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Wednesday, September 21, 2016


Who will reform U.S. policing?

by Tom Sullivan

Responding to the video of police in Tulsa shooting and killing unarmed, black motorist, Terrence Crutcher, a former reporter I know wrote yesterday on Facebook:

I will never, ever forget the words of an African-American man I was interviewing a few months ago as he talked about being stopped for a traffic infraction with his wife in the car.

The officer approached the car he said, and he could see in his mirror that he had unlatched his holster and had his hand on his gun. My subject knew this probably was just procedure, but it affected him -- terrified him.

He started weeping. "Please don't kill me, sir, please don't kill me," he repeated, sobbing uncontrollably. I knew then and I still say he was not over-reacting. He had every right to be terrified, and this is why I thank Colin Kaepernick for his courage.
That was yesterday morning. Last night, another fatal police shooting of a black man. This one in Charlotte:
The shooting took place Tuesday afternoon after officers arrived at an apartment complex in the city of Charlotte at about 4 p.m., searching for a suspect who had an outstanding warrant, a police statement said.

Police said the man fatally shot, identified as Keith Lamont Scott, was not the suspect officers were searching for, but had exited from a vehicle with a firearm and the officers believed he posed an imminent deadly threat.

Scott's family quickly challenged the police account of the fatal shooting, saying he was not armed and that he was holding a book and waiting for his son to be dropped off from school, WSOC-TV reports.

Clashes between protesters and police followed. Protesters shut down a highway. Police in riot gear used tear gas. Police and protesters were injured, etc., etc.

One candidate for president strikes a pose: get tough. Another has a plan, as Bill Scher explained at Campaign for America's Future:
Yet we cannot easily compare the policy visions of the two major party candidates. One reason is that the phrase “flip-flop” doesn’t begin to describe Republican candidate Trump’s willingness to reverse himself when convenient, contradict himself within minutes and serve up word salad to avoid taking clear stances.

Another reason is that only one candidate is bothering to offer a comprehensive set of policy proposals.

As the Associated Press reported, “Trump’s campaign has posted just seven policy proposals on his website, totaling just over 9,000 words. There are 38 on [Democratic candidate Hillary] Clinton’s “issues” page, ranging from efforts to cure Alzheimer’s disease to Wall Street and criminal justice reform, and her campaign boasts that it has now released 65 policy fact sheets, totaling 112,735 words.”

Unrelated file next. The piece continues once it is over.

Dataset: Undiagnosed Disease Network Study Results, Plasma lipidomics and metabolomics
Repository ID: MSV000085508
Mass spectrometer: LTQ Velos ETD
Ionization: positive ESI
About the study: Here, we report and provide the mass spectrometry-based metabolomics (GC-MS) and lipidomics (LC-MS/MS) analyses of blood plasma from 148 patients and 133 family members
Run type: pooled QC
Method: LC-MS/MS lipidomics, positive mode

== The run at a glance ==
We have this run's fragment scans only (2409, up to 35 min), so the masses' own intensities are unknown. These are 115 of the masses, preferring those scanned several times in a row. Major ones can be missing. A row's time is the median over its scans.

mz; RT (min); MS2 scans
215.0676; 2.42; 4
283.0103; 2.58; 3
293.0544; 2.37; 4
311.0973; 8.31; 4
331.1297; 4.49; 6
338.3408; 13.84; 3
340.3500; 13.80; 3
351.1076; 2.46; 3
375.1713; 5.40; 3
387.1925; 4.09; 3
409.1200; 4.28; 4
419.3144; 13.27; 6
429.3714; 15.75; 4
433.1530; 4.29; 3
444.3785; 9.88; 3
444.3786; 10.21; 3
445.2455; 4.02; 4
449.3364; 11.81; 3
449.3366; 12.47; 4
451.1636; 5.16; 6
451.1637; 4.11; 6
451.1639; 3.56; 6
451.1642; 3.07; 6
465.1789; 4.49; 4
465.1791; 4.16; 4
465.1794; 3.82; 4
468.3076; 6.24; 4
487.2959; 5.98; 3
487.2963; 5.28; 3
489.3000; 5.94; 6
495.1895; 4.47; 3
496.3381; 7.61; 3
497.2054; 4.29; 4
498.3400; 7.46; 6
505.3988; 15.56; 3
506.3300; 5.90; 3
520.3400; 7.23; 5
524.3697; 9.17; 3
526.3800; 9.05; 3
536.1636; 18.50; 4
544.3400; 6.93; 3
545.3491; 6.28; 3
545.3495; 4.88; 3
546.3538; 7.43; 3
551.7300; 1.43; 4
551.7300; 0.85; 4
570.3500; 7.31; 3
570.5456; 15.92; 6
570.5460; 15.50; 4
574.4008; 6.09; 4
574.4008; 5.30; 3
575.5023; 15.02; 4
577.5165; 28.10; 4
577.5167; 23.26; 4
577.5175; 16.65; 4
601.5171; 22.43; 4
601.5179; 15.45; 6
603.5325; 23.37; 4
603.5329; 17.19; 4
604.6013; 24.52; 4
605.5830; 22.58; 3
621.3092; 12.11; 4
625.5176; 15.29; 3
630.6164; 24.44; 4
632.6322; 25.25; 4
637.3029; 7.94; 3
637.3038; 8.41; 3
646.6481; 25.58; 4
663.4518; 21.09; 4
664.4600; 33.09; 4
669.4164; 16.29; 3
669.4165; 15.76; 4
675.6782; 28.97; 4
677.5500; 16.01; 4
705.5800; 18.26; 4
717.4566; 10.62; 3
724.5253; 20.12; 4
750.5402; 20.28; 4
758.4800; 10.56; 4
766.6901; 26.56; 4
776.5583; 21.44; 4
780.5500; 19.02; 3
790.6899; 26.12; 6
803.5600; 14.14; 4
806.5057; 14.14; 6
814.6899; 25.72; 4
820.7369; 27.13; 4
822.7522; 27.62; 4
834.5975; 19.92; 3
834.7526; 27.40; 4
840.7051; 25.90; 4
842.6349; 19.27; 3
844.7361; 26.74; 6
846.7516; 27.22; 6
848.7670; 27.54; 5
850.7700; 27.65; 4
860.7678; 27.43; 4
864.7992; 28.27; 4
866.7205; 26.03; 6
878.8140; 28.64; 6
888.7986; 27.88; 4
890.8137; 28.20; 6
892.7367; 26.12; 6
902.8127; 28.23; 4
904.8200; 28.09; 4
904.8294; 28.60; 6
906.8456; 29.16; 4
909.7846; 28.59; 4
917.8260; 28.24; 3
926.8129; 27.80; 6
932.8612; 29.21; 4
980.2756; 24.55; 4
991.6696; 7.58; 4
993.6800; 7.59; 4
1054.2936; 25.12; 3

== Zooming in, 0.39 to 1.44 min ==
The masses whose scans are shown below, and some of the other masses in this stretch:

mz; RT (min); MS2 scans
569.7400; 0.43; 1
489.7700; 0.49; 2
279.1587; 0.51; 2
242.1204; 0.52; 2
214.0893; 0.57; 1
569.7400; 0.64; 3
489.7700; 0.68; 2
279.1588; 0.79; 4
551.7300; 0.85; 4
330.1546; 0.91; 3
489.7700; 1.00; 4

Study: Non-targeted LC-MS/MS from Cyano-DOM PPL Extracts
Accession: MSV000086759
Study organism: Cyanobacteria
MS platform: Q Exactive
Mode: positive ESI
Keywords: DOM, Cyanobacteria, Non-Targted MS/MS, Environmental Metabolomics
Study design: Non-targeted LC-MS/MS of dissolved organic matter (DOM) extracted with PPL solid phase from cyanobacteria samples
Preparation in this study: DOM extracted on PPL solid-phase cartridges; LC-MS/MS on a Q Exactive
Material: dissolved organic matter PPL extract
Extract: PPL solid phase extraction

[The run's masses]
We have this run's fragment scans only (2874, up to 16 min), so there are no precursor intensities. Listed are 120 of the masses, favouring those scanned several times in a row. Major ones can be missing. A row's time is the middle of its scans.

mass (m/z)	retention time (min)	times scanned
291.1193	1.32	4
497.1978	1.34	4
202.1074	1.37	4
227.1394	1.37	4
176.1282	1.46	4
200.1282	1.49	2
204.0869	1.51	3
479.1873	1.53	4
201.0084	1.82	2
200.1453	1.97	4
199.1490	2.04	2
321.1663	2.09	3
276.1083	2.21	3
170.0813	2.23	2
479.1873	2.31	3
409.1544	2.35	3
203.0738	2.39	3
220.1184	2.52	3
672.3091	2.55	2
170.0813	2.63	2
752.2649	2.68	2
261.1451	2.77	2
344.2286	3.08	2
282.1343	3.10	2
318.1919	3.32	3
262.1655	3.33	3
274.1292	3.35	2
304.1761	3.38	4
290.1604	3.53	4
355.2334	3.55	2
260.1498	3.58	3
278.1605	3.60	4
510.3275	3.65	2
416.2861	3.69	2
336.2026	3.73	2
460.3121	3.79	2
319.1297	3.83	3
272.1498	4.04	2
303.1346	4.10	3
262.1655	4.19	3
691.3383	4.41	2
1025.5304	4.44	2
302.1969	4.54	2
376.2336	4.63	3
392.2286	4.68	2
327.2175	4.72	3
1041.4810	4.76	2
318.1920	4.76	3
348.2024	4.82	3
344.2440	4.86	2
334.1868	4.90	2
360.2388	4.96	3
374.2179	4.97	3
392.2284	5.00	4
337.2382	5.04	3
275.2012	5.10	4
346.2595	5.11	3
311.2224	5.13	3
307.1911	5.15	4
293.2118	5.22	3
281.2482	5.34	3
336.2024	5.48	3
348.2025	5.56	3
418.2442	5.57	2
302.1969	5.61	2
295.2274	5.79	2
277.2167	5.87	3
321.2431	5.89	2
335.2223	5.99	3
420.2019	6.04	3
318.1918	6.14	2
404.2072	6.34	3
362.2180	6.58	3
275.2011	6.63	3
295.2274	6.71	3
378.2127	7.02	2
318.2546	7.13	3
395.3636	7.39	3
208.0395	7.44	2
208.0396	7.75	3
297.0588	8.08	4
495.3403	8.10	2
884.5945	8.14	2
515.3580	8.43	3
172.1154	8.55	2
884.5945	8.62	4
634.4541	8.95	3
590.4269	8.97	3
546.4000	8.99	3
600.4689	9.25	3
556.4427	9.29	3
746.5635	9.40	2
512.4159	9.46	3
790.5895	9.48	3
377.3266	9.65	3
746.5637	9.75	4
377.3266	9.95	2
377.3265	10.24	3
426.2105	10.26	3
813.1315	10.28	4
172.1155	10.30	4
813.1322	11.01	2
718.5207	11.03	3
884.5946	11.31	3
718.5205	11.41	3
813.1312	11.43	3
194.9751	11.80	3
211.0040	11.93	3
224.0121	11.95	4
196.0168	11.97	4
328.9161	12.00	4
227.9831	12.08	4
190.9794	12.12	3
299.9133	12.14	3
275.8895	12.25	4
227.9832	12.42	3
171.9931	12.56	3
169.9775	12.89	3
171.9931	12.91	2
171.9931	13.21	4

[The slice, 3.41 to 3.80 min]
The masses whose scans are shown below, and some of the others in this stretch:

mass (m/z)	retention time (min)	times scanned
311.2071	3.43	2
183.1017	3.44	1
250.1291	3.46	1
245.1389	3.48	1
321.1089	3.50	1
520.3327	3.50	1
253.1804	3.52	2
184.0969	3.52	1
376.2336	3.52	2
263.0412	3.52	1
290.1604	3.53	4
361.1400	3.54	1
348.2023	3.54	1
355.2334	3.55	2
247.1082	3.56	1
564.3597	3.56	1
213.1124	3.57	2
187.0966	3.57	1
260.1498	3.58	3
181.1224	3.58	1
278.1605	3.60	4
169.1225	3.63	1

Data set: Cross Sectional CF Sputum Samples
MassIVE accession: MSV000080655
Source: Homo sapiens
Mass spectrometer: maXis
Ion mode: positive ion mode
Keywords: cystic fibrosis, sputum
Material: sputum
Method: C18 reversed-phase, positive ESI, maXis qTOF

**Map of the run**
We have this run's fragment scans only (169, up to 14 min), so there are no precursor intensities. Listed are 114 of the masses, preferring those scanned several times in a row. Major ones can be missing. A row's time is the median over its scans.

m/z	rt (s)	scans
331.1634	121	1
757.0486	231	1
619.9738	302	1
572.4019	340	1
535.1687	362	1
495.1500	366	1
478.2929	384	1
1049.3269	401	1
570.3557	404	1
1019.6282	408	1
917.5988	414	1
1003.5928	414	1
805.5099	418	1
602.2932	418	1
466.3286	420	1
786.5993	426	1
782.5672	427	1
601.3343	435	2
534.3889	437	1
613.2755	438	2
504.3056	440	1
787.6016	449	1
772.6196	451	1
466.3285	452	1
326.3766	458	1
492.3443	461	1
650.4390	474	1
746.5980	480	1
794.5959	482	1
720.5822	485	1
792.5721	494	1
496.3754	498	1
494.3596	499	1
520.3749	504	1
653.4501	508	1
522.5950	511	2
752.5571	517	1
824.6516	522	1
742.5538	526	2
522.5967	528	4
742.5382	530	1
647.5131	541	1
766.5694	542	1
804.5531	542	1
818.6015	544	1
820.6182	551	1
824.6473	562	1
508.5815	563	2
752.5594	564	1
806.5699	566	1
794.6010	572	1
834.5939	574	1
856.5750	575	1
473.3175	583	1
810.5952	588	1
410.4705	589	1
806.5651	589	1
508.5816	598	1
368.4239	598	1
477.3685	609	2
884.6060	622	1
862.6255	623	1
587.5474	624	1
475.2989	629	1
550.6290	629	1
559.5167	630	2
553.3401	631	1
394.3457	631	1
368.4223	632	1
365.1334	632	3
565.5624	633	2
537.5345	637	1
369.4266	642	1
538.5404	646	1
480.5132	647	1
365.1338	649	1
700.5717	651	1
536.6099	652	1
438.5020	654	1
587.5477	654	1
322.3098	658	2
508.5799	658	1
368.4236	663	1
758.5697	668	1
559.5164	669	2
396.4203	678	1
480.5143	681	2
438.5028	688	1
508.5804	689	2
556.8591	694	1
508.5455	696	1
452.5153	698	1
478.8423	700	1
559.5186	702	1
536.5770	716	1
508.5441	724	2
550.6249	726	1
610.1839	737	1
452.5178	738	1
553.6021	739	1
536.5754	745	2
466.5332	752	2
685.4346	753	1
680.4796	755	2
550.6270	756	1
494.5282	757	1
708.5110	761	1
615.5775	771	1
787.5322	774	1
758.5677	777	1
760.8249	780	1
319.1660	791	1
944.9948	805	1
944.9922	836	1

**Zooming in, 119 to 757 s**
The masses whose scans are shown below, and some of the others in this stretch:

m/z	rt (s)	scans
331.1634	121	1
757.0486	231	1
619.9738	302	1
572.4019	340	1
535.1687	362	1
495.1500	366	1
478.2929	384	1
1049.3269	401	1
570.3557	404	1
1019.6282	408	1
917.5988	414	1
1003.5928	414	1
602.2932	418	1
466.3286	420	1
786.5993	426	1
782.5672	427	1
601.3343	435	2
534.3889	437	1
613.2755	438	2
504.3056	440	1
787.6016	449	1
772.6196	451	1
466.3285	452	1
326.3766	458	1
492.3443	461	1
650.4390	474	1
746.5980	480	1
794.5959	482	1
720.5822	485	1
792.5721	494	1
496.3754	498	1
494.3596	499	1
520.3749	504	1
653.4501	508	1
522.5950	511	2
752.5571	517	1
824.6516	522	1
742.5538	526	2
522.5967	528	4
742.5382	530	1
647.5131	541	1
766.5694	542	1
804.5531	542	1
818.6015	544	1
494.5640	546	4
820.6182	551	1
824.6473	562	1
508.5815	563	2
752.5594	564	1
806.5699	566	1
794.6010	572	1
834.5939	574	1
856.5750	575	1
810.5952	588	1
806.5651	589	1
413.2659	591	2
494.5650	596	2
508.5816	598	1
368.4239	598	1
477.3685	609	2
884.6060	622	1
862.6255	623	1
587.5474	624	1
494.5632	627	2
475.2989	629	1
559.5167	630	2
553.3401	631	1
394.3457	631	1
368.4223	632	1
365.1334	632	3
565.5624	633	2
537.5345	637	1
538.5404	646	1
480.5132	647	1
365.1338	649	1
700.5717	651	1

The policy fight is a mismatch. You can’t beat something with nothing. And on many fronts, Trump is literally offering nothing.
Here's what something looks like:
Effective policing and constitutional policing go hand in hand. We can—and must—do both by:
  • Bringing law enforcement and communities together to develop national guidelines on the use of force by police officers, making it clear when deadly force is warranted and when it isn’t and emphasizing proven methods for de-escalating situations.
  • Acknowledging that implicit bias still exists across society—even in the best police departments—and tackle it together. Hillary will commit $1 billion in her first budget to find and fund the best training programs, support new research, and make this a national policing priority.
  • Making new investments to support state-of-the-art law enforcement training programs at every level on issues like use of force, de-escalation, community policing and problem solving, alternatives to incarceration, crisis intervention, and officer safety and wellness.
  • Supporting legislation to end racial profiling by federal, state, and local law enforcement officials.
  • Strengthening the U.S. Department of Justice’s pattern or practice unit—the unit that monitors civil rights violations—by increasing the department’s resources, working to secure subpoena power, and improving data collection for pattern or practice investigations.
  • Doubling funding for the U.S. Department of Justice “Collaborative Reform” program. Across the country, there are police departments deploying creative and effective strategies that we can learn from and build on. Hillary will provide assistance and training to agencies that apply these best practices
  • Providing federal matching funds to make body cameras available to every police department in America.
  • Promoting oversight and accountability in use of controlled equipment, including by limiting the transfer of military equipment to local law enforcement from the federal government, eliminating the one-year use requirement, and requiring transparency from agencies that purchase equipment using federal funds.
  • Collecting and reporting national data to inform policing strategies and provide greater transparency and accountability when it comes to crime, officer-involved shootings, and deaths in custody.

Or we could just "get tough"and see how that works out.